Why is the average age of death for male rappers under 30? Why are the best scoring schools the smallest ones? Are large earthquakes on the rise? Do dead salmon have brain activity when shown photographs? Are the Sophomore Slump and the Sport Illustrated Jinx real or imaginary? Do drugs for relaxation help students score higher on the SAT? Why does punishment seem to work better than reward? Why are movie sequels rarely as good as the originals? These are the types of questions that data scientists should be well positioned to answer, but knowing the specific answers isn’t as important as being familiar with the underlying principles and pitfalls which lead less careful thinkers astray.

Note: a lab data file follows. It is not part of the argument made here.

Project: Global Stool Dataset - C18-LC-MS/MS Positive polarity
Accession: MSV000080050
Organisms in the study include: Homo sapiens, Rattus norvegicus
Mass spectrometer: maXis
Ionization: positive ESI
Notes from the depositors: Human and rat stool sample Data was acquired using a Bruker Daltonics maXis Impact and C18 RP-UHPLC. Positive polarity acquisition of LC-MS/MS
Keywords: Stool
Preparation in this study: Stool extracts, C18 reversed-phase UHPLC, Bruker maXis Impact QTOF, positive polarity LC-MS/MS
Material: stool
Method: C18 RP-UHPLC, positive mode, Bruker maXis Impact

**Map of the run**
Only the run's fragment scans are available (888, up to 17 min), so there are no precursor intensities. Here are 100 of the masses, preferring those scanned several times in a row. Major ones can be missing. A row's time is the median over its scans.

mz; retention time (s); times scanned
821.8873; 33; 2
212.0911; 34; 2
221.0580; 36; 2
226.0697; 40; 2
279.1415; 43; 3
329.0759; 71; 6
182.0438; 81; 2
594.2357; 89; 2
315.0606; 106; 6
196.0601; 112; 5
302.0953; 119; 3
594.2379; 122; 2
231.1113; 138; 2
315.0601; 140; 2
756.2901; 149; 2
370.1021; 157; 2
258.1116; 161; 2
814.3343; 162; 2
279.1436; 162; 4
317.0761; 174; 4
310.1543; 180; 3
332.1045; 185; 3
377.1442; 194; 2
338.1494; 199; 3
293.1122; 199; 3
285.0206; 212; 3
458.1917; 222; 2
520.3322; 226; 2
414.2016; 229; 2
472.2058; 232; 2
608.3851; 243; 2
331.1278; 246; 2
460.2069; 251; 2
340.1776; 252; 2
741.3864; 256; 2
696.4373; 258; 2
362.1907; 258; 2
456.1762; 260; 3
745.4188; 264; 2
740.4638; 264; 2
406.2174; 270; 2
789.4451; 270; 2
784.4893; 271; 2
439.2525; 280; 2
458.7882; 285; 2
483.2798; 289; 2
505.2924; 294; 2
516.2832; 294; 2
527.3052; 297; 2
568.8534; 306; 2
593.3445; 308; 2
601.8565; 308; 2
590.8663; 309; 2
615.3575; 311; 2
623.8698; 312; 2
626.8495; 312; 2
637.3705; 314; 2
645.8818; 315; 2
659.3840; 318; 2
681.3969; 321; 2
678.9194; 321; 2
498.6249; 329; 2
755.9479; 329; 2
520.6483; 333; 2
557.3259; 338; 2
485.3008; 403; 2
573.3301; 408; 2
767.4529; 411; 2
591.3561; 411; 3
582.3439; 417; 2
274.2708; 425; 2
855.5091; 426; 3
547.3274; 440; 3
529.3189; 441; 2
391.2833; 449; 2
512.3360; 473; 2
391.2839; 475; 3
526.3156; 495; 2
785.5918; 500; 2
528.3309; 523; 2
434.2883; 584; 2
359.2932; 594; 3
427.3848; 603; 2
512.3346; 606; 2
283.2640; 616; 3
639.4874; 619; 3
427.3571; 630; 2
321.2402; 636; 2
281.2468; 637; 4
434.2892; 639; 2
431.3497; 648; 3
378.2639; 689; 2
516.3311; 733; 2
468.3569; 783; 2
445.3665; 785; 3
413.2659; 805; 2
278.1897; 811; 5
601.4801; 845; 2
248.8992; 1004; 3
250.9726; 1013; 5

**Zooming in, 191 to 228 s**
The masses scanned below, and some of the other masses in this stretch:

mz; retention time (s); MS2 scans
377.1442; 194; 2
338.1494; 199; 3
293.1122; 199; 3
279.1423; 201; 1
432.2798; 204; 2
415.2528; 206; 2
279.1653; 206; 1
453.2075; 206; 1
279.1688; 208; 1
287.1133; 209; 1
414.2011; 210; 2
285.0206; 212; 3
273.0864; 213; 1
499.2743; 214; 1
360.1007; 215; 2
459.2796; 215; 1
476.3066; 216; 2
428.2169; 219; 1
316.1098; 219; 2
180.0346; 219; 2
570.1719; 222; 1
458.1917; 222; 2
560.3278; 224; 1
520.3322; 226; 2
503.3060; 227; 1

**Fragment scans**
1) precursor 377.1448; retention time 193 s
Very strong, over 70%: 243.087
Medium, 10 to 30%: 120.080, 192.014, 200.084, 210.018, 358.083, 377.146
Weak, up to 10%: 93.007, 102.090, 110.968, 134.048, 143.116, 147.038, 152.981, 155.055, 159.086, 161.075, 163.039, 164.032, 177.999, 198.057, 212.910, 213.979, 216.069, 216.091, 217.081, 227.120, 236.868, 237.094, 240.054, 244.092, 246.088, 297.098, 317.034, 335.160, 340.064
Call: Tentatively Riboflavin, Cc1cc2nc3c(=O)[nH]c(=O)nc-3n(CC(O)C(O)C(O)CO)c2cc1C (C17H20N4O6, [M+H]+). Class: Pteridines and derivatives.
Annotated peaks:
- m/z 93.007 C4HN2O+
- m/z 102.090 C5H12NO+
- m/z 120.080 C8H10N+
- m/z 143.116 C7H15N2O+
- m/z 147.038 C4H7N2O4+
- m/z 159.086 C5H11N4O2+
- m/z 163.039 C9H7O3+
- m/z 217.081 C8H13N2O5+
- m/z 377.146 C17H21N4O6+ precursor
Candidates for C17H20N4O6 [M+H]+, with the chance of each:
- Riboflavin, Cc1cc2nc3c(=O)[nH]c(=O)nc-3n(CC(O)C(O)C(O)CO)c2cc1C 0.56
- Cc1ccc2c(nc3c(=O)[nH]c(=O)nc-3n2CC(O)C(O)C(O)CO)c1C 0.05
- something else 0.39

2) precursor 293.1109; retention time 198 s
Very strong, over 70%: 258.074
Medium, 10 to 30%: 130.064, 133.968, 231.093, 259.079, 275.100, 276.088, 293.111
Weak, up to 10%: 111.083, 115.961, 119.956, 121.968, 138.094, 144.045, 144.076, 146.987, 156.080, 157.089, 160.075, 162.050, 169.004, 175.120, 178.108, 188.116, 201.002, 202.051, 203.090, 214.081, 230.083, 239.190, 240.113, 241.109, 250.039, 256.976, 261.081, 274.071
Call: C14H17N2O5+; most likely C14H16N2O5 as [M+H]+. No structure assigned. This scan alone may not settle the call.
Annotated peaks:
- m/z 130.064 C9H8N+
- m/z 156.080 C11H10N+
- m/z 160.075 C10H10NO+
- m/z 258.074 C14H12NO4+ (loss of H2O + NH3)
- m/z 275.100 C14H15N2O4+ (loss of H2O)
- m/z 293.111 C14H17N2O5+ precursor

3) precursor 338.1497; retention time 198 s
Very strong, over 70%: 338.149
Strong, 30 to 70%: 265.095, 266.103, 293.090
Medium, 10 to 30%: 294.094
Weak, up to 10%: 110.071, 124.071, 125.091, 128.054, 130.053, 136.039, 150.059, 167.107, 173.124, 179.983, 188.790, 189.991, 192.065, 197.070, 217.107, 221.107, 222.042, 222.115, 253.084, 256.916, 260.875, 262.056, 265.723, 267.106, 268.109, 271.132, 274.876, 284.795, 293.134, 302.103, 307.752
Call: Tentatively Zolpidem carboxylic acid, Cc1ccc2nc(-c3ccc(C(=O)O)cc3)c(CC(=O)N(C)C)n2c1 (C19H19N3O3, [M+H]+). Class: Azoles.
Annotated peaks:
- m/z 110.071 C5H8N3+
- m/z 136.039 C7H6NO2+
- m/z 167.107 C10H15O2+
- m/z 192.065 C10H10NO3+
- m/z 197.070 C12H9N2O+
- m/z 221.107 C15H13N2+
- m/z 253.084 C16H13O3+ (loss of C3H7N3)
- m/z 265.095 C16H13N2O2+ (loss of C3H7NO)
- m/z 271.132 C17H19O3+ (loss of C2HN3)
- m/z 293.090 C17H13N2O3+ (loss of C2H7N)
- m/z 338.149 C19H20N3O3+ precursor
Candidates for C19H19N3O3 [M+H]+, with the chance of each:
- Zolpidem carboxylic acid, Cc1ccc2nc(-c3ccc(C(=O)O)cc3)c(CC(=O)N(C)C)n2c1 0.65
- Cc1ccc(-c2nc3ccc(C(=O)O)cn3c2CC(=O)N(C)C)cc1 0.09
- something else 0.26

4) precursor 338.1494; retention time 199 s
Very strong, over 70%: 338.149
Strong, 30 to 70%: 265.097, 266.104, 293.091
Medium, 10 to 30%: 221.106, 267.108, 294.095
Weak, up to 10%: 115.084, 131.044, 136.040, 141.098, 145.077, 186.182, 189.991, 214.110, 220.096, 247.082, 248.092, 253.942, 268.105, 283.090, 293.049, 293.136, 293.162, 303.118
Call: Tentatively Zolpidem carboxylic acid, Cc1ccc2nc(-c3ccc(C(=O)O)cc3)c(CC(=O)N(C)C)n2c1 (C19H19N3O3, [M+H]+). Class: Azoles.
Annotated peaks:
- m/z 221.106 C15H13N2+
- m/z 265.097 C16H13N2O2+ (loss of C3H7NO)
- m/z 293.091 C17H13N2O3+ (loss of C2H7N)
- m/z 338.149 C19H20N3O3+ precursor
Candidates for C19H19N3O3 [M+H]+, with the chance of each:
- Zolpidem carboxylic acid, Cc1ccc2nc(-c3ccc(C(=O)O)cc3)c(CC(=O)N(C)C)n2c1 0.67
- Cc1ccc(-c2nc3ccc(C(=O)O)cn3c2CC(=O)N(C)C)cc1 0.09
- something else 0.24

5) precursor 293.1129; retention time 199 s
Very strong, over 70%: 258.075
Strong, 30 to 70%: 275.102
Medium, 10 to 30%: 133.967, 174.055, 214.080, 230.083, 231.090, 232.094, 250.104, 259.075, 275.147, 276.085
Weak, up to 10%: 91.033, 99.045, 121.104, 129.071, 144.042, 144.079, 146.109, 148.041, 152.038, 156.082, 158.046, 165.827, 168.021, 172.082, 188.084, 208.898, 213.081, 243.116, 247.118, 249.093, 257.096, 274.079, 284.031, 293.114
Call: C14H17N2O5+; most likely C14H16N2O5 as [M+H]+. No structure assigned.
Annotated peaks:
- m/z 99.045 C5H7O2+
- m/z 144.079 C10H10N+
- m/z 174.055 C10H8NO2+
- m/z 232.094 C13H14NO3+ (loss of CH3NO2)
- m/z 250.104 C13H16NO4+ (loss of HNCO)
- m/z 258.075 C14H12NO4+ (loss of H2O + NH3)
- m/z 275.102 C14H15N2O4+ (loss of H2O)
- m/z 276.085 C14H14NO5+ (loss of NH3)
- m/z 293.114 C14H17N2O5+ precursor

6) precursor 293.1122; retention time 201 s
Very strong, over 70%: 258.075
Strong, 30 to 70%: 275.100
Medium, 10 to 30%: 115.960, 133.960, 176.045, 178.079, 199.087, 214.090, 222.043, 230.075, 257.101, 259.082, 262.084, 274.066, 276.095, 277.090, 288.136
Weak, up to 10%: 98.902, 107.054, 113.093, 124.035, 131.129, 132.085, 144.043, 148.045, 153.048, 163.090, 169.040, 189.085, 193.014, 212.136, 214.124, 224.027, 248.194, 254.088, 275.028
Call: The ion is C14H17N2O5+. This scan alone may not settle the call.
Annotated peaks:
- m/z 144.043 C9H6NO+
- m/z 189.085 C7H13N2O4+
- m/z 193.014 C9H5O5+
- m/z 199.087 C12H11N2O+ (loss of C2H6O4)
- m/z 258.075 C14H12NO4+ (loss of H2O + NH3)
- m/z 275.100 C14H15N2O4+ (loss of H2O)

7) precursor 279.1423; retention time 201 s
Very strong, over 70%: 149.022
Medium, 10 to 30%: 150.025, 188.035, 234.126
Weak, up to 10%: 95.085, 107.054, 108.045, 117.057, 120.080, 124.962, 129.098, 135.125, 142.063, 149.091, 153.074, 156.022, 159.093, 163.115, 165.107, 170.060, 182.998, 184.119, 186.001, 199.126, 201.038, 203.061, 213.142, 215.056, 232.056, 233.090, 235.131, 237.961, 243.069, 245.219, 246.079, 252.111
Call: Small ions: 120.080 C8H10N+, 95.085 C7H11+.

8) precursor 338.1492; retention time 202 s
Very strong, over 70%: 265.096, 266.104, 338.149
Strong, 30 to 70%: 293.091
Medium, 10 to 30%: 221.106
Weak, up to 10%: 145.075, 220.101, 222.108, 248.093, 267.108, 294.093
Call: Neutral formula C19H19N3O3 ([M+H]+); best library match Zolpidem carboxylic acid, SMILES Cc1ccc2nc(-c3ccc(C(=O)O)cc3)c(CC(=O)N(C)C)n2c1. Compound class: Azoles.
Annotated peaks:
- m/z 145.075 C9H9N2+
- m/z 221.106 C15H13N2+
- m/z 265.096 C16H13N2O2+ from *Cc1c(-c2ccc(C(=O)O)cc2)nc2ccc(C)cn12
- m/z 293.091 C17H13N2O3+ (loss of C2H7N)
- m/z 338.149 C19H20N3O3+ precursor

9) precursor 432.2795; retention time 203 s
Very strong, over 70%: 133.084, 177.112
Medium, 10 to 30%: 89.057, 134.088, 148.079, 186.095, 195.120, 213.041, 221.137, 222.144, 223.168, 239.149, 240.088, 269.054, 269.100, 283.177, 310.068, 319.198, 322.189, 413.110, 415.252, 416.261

Businesses call themselves "data driven" and think they know what data is telling them ("up is up"). However, many are not analyzing things in a scientifically valid way and are setting themselves up to be duped by data. My goal is to help train the next generation of data scientists and managers to avoid the pitfalls, whether it's through my book or by directly speaking to them about what I've learned. Most books contain success stories, but mine is mostly filled with "failure stories", which should be more instructive. Data science works, but only if you do it right.